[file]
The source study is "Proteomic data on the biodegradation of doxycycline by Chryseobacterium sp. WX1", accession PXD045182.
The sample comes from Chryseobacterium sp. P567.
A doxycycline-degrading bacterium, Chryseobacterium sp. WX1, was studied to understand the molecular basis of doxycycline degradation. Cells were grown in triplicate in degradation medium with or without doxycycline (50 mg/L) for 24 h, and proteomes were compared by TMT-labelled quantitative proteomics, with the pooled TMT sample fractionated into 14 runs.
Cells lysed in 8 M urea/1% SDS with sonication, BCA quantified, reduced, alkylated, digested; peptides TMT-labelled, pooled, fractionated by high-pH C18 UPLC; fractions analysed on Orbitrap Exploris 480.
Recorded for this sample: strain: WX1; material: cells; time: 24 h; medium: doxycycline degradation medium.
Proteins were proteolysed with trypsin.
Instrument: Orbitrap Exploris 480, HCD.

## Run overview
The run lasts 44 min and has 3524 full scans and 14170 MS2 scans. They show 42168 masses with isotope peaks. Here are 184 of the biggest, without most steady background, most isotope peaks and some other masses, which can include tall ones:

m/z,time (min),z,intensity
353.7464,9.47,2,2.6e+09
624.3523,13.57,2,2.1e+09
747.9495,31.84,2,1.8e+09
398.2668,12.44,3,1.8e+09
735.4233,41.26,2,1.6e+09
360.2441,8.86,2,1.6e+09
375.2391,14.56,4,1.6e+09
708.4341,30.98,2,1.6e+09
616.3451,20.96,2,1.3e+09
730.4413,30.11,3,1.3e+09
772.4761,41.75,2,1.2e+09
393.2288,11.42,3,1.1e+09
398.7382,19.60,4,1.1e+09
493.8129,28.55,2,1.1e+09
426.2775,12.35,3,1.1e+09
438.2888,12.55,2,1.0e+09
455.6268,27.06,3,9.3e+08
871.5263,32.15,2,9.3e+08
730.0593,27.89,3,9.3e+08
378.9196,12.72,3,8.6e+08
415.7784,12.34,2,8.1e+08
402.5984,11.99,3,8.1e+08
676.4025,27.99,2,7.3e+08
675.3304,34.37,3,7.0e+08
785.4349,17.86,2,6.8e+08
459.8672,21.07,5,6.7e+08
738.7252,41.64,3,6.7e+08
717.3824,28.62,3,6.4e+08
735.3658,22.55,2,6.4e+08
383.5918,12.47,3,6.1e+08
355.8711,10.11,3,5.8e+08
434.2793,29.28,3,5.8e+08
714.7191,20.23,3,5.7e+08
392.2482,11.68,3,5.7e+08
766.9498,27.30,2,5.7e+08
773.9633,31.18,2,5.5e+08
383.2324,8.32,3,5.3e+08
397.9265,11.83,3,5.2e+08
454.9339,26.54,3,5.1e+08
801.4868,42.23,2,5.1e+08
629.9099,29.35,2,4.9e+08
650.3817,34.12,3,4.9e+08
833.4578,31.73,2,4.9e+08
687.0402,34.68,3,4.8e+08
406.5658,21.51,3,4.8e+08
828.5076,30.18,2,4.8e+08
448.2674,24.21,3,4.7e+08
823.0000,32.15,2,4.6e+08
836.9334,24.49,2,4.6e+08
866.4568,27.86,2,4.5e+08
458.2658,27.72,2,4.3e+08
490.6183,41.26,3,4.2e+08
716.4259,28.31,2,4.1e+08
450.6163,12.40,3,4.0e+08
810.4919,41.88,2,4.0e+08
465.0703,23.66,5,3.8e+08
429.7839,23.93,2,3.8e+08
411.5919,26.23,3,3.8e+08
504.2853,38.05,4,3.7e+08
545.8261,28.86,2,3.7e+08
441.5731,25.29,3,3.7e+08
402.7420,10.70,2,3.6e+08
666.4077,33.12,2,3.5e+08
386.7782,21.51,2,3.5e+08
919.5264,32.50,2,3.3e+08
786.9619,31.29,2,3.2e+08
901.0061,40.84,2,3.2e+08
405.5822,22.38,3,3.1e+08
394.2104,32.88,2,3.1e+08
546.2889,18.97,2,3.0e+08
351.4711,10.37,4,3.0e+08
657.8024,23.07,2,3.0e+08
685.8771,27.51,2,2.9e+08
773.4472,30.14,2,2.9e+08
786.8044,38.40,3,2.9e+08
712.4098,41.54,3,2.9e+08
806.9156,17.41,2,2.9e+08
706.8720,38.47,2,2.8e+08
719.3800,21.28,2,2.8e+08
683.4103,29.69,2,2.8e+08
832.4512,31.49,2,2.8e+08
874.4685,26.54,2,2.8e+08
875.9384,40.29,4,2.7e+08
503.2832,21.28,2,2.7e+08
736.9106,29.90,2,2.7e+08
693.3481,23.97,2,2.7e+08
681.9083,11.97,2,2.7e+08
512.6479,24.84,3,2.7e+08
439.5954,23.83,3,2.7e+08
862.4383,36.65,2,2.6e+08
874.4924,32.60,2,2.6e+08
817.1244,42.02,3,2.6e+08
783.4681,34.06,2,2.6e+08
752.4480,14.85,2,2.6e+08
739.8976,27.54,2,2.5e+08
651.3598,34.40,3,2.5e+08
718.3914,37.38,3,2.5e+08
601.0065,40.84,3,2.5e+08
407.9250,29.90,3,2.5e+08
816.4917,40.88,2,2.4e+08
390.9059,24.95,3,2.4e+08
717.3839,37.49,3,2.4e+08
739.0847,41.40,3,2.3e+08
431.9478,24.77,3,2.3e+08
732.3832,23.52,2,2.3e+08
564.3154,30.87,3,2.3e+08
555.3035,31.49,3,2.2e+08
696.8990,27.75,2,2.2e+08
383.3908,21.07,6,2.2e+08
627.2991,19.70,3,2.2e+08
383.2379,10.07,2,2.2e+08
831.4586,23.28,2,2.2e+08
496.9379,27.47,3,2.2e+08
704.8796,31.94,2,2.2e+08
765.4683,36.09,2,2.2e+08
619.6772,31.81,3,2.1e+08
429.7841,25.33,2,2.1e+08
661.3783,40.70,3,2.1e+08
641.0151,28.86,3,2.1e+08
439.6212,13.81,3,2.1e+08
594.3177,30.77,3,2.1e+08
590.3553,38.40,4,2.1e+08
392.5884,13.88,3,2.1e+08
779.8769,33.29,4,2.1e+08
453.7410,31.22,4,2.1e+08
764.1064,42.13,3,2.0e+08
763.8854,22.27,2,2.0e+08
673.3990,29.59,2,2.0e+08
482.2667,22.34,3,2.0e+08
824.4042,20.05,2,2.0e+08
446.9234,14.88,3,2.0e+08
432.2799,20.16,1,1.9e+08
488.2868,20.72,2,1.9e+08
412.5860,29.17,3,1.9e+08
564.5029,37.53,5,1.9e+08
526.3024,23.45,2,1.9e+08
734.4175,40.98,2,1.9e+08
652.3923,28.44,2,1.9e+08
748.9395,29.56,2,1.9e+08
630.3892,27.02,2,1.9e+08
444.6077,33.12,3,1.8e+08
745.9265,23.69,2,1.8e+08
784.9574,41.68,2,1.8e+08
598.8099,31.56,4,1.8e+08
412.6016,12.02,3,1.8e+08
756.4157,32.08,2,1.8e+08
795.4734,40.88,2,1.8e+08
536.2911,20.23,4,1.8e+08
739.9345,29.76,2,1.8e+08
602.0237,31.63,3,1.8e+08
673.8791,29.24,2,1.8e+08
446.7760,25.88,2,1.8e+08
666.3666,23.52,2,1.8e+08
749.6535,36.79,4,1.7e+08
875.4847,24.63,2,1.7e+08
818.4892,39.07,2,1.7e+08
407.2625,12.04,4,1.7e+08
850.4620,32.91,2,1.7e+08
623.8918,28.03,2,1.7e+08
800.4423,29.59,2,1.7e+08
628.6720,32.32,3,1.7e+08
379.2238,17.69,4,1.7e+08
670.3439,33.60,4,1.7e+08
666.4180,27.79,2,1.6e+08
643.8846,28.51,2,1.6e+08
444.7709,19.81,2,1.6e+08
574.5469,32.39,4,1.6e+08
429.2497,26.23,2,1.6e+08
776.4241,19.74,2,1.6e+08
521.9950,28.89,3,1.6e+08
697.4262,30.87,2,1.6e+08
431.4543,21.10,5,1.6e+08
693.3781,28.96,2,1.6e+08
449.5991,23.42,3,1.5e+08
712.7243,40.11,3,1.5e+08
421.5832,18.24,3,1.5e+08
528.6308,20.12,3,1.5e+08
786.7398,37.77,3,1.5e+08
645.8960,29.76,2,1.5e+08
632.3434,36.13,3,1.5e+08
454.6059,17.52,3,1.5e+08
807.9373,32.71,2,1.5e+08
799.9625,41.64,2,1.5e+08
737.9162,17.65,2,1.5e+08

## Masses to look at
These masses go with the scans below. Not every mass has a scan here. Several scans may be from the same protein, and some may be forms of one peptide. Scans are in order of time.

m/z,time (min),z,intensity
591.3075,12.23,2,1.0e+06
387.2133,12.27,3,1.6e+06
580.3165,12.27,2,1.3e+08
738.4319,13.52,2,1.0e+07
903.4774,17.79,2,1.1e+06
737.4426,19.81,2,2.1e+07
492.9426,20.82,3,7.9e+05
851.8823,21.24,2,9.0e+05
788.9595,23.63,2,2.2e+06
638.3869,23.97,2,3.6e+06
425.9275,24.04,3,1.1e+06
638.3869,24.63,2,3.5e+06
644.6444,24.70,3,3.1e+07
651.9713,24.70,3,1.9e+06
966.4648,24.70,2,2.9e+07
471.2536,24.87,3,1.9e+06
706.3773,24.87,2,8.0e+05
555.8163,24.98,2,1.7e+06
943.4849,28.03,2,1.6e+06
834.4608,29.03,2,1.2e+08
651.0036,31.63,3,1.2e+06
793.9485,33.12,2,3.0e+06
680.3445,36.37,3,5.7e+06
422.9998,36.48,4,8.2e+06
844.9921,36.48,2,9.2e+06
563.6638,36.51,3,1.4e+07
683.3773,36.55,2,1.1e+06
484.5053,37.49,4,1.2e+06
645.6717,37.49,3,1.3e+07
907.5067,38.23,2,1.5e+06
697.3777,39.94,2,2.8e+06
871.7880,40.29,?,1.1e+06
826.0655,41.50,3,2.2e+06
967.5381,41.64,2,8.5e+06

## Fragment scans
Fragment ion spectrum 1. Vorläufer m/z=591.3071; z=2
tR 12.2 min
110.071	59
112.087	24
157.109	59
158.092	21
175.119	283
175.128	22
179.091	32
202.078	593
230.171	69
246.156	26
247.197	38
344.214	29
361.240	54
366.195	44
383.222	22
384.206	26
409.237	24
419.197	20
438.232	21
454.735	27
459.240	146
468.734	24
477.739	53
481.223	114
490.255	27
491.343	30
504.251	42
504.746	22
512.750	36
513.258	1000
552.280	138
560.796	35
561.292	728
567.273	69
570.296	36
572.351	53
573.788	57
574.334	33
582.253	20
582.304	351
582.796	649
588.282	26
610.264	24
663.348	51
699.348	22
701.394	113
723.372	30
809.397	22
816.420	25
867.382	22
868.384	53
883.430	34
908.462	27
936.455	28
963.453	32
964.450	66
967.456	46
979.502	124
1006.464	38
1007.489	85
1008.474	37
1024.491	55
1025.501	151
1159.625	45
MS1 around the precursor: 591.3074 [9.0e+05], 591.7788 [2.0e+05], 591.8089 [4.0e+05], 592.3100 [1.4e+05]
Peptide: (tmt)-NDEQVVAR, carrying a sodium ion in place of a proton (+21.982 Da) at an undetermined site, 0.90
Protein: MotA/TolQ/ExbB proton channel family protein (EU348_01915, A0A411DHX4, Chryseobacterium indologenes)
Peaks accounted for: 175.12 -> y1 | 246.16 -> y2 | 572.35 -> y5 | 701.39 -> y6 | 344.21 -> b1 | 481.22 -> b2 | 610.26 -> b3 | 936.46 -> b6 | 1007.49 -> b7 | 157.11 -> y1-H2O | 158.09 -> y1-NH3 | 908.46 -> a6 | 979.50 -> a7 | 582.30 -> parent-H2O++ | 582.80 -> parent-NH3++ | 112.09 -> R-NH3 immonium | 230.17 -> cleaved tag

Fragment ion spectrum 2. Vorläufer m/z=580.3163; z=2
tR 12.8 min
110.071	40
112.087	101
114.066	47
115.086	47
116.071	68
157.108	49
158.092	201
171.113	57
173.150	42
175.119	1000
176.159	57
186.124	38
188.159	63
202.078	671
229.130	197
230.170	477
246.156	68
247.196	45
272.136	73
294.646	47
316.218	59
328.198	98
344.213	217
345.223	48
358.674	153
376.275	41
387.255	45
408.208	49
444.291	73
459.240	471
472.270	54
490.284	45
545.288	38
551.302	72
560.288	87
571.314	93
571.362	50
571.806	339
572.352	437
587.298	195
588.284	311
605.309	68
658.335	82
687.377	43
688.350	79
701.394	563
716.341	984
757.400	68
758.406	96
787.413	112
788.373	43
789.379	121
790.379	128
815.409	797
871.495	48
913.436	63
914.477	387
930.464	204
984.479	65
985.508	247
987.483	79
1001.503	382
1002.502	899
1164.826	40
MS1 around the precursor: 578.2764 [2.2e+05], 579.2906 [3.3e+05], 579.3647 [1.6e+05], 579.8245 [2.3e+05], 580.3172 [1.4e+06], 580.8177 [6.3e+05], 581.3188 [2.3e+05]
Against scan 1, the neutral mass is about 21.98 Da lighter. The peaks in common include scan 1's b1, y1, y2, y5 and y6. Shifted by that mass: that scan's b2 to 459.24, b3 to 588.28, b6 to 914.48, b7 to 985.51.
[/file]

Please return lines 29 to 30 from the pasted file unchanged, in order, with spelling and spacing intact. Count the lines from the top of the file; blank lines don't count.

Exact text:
730.0593,27.89,3,9.3e+08
378.9196,12.72,3,8.6e+08